If androgen deficiency of any genesis arose in the early stages of the formation of the male body (up to 20 weeks), then severe sex differentiation develops, clinically expressed by intersexuality (hermaphroditism) and always proceeding with the clinical picture of hypogonadism. After 20 weeks of embryogenesis, anorchism, unilateral (monorchism) or bilateral testicular aplasia, unilateral or bilateral testicular hypoplasia occur. This leads to the underdevelopment of the external and internal genital organs, delayed or lack of development of secondary sexual characteristics and sexuality.
If androgen deficiency occurs after birth, but before puberty, puberty does not occur and signs of eunuchoidism develop. Early castration (more often due to testicular injury) also leads to the formation of eunuchoidism.
The occurrence of androgen deficiency in the post-pubertal period, in addition to a slight regression of sexual hair growth, leads to the extinction of libido, a decrease in potency, and symptoms of premature involution.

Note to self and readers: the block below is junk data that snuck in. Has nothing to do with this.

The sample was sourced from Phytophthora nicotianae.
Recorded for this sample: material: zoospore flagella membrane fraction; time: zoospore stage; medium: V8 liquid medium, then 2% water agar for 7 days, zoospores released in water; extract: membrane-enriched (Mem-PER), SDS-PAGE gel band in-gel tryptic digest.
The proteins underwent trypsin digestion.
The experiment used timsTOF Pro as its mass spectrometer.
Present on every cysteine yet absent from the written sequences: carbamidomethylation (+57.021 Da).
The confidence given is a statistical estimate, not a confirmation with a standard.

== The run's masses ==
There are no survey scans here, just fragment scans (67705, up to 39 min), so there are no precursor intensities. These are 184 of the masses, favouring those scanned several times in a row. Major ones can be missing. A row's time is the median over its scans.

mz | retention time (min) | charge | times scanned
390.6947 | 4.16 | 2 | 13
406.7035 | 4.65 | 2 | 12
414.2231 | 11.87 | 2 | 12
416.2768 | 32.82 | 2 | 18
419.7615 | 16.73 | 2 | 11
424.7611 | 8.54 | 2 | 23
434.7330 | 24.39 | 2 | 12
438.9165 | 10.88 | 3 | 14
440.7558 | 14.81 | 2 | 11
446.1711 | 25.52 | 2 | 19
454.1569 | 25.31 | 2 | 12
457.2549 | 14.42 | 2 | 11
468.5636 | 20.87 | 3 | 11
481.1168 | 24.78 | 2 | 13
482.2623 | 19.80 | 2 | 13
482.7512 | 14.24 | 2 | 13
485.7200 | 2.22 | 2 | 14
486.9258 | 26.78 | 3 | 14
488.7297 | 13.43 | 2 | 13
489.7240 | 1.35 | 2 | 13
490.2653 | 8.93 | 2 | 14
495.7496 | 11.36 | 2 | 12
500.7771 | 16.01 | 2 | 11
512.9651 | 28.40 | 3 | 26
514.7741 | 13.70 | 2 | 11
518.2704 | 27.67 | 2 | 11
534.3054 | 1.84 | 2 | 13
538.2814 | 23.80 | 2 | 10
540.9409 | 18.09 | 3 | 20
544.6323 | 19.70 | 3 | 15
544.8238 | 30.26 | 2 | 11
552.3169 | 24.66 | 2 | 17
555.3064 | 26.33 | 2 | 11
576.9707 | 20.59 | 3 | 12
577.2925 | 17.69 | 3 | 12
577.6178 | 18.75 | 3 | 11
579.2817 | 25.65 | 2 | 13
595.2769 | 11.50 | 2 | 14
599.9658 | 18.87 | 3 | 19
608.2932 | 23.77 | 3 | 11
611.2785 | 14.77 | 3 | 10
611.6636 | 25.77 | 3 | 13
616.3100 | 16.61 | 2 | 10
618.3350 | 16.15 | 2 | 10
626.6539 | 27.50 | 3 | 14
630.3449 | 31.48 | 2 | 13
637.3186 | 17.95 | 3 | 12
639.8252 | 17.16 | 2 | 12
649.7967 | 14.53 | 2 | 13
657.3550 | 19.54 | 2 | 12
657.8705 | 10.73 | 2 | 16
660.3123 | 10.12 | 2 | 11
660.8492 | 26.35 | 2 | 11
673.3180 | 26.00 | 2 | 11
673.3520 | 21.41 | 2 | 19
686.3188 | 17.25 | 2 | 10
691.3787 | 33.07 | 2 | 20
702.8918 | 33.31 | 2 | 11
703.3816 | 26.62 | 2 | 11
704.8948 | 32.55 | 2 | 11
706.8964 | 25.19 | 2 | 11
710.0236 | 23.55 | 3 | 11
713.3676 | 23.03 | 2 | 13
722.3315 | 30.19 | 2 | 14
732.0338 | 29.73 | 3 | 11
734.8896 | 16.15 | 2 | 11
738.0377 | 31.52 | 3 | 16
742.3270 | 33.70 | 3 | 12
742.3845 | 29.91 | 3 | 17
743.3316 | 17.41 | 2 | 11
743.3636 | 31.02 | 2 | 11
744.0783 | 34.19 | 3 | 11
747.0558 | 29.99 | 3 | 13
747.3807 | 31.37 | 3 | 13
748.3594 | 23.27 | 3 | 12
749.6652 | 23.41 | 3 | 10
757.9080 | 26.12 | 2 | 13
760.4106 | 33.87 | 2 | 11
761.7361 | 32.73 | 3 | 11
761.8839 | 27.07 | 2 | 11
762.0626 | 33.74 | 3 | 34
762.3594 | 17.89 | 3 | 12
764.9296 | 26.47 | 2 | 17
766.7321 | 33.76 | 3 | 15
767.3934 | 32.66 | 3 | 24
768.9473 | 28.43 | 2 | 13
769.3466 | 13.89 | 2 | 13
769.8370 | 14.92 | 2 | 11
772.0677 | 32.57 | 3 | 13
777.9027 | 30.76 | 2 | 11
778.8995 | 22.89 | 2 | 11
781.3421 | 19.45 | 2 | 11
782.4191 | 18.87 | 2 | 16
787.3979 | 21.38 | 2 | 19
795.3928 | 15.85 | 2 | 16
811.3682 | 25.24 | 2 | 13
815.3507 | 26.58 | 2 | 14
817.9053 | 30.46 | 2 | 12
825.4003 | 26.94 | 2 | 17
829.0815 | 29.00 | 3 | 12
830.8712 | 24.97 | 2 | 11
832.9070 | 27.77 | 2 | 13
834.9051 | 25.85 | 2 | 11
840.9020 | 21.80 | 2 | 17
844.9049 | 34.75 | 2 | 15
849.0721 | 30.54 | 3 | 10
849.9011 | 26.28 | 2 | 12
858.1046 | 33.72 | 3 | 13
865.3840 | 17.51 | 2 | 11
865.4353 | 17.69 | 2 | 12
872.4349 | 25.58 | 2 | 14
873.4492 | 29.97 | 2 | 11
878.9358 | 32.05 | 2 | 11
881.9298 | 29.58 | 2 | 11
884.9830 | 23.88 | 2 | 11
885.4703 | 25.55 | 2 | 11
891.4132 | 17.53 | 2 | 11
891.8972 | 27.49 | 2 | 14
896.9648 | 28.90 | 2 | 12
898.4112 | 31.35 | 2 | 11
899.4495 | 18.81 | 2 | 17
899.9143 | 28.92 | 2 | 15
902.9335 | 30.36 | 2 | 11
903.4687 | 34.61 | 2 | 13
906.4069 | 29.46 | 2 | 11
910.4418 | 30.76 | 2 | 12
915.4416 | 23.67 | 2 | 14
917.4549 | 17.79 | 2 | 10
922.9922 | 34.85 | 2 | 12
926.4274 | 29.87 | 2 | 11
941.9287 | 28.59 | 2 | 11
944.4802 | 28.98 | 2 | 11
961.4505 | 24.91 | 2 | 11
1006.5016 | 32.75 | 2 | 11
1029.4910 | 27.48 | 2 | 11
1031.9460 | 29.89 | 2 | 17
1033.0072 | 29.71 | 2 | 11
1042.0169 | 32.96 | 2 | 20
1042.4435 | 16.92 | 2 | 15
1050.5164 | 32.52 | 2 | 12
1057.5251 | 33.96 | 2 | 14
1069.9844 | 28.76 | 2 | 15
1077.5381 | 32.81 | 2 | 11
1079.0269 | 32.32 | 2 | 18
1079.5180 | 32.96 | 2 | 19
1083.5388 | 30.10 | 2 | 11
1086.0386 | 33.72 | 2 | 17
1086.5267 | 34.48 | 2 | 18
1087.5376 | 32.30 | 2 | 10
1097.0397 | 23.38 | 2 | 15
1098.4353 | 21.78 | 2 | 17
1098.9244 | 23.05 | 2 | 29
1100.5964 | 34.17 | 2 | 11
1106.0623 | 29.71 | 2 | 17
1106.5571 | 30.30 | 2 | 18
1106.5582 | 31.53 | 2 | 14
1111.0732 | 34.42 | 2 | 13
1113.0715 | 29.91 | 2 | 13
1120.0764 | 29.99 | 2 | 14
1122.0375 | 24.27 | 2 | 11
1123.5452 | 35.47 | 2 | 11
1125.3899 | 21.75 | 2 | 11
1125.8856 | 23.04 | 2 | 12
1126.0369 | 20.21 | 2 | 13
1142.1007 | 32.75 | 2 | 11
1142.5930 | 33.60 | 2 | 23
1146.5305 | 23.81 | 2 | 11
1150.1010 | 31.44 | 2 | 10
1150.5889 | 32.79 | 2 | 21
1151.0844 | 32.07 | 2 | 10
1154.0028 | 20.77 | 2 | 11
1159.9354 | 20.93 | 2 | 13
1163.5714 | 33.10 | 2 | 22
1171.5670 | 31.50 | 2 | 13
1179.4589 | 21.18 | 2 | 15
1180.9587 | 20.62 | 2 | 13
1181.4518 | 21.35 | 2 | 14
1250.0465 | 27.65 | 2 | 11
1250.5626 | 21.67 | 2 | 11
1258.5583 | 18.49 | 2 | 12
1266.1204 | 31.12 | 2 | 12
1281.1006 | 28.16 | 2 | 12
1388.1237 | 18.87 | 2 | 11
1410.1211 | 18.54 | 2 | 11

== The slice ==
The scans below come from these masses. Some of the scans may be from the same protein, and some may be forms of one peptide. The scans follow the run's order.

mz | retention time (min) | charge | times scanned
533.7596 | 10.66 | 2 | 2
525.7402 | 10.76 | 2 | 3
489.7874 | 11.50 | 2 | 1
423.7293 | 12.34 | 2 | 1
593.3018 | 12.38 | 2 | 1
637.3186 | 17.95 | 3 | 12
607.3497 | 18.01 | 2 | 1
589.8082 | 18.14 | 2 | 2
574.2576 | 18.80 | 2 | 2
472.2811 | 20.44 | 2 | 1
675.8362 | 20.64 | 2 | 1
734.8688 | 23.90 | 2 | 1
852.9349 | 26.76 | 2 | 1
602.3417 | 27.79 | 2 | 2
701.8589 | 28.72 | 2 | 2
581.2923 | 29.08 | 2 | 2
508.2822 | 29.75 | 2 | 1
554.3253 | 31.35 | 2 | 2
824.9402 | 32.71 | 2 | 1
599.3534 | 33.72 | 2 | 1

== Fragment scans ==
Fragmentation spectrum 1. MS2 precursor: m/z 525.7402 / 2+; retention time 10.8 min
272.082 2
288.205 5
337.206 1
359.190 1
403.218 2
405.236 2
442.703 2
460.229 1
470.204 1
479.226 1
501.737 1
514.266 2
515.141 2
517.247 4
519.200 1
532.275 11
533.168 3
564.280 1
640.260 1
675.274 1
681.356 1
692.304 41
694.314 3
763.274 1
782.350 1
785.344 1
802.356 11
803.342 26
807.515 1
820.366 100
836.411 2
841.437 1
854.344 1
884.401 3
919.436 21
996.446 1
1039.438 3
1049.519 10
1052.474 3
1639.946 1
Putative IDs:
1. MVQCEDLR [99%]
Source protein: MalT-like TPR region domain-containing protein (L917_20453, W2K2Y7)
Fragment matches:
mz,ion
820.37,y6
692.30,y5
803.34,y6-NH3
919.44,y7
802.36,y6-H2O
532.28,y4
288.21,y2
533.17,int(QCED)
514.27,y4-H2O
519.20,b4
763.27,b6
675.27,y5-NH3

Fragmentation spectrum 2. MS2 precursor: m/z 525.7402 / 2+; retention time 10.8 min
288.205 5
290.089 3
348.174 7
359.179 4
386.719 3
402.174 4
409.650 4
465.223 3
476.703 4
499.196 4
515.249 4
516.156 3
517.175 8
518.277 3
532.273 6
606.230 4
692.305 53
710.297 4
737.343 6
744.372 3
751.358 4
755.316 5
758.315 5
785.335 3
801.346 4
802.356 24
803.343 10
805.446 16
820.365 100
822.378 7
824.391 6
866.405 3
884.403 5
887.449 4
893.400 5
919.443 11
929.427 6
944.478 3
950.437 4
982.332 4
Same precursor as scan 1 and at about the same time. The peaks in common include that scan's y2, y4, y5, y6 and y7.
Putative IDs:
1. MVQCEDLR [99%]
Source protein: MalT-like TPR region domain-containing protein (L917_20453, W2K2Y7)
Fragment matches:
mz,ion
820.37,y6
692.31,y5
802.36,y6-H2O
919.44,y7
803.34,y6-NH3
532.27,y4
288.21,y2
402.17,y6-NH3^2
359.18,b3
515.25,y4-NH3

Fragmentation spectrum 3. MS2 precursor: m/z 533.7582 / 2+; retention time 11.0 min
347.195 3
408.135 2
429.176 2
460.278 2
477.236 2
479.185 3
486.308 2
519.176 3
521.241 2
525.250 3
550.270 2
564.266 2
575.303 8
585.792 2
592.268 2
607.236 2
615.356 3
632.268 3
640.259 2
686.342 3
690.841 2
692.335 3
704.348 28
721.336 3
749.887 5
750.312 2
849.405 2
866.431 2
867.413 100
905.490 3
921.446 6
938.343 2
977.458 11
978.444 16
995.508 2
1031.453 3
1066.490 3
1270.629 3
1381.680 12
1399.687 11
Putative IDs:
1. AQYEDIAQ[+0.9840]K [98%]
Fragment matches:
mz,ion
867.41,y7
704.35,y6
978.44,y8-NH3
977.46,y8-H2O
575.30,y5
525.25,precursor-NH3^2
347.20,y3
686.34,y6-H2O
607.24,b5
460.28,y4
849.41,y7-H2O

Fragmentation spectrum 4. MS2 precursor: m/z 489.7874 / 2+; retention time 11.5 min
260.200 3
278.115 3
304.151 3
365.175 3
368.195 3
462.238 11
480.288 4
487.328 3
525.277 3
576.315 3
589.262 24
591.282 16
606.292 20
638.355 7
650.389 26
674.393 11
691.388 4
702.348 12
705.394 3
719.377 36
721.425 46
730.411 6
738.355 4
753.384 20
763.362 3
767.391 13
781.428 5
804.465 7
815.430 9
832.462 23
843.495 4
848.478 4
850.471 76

Diagnosis of Hypogonadism
Male hypogonadism is diagnosed on the basis of complaints, anamnestic data, an assessment of the general somatic status using anthropometric techniques (taking into account age), examination and palpation of the external and internal genitalia, an assessment of the clinical signs of hypoandrogenia, and the rate of puberty. To diagnose hypogonadism, X-ray data are important: bone age, bone mineralization status, size of the Turkish saddle, the presence of petrificates over the Turkish saddle, indicating the presence of a tumor.
Bone age accurately enough allows you to determine the onset of puberty. It is associated with the appearance of a sesamoid bone in the I metacarpophalangeal joint (within 13.5-14 years). The appearance of synostoses, that is, the disappearance on the x-ray of the transverse dense bone strips at the site of the distal epiphyses of the ulna and radius, indicate complete puberty. This feature allows you to distinguish between prepubertal age and puberty. Bone age standards for the timing of ossification of the wrist joint and hand.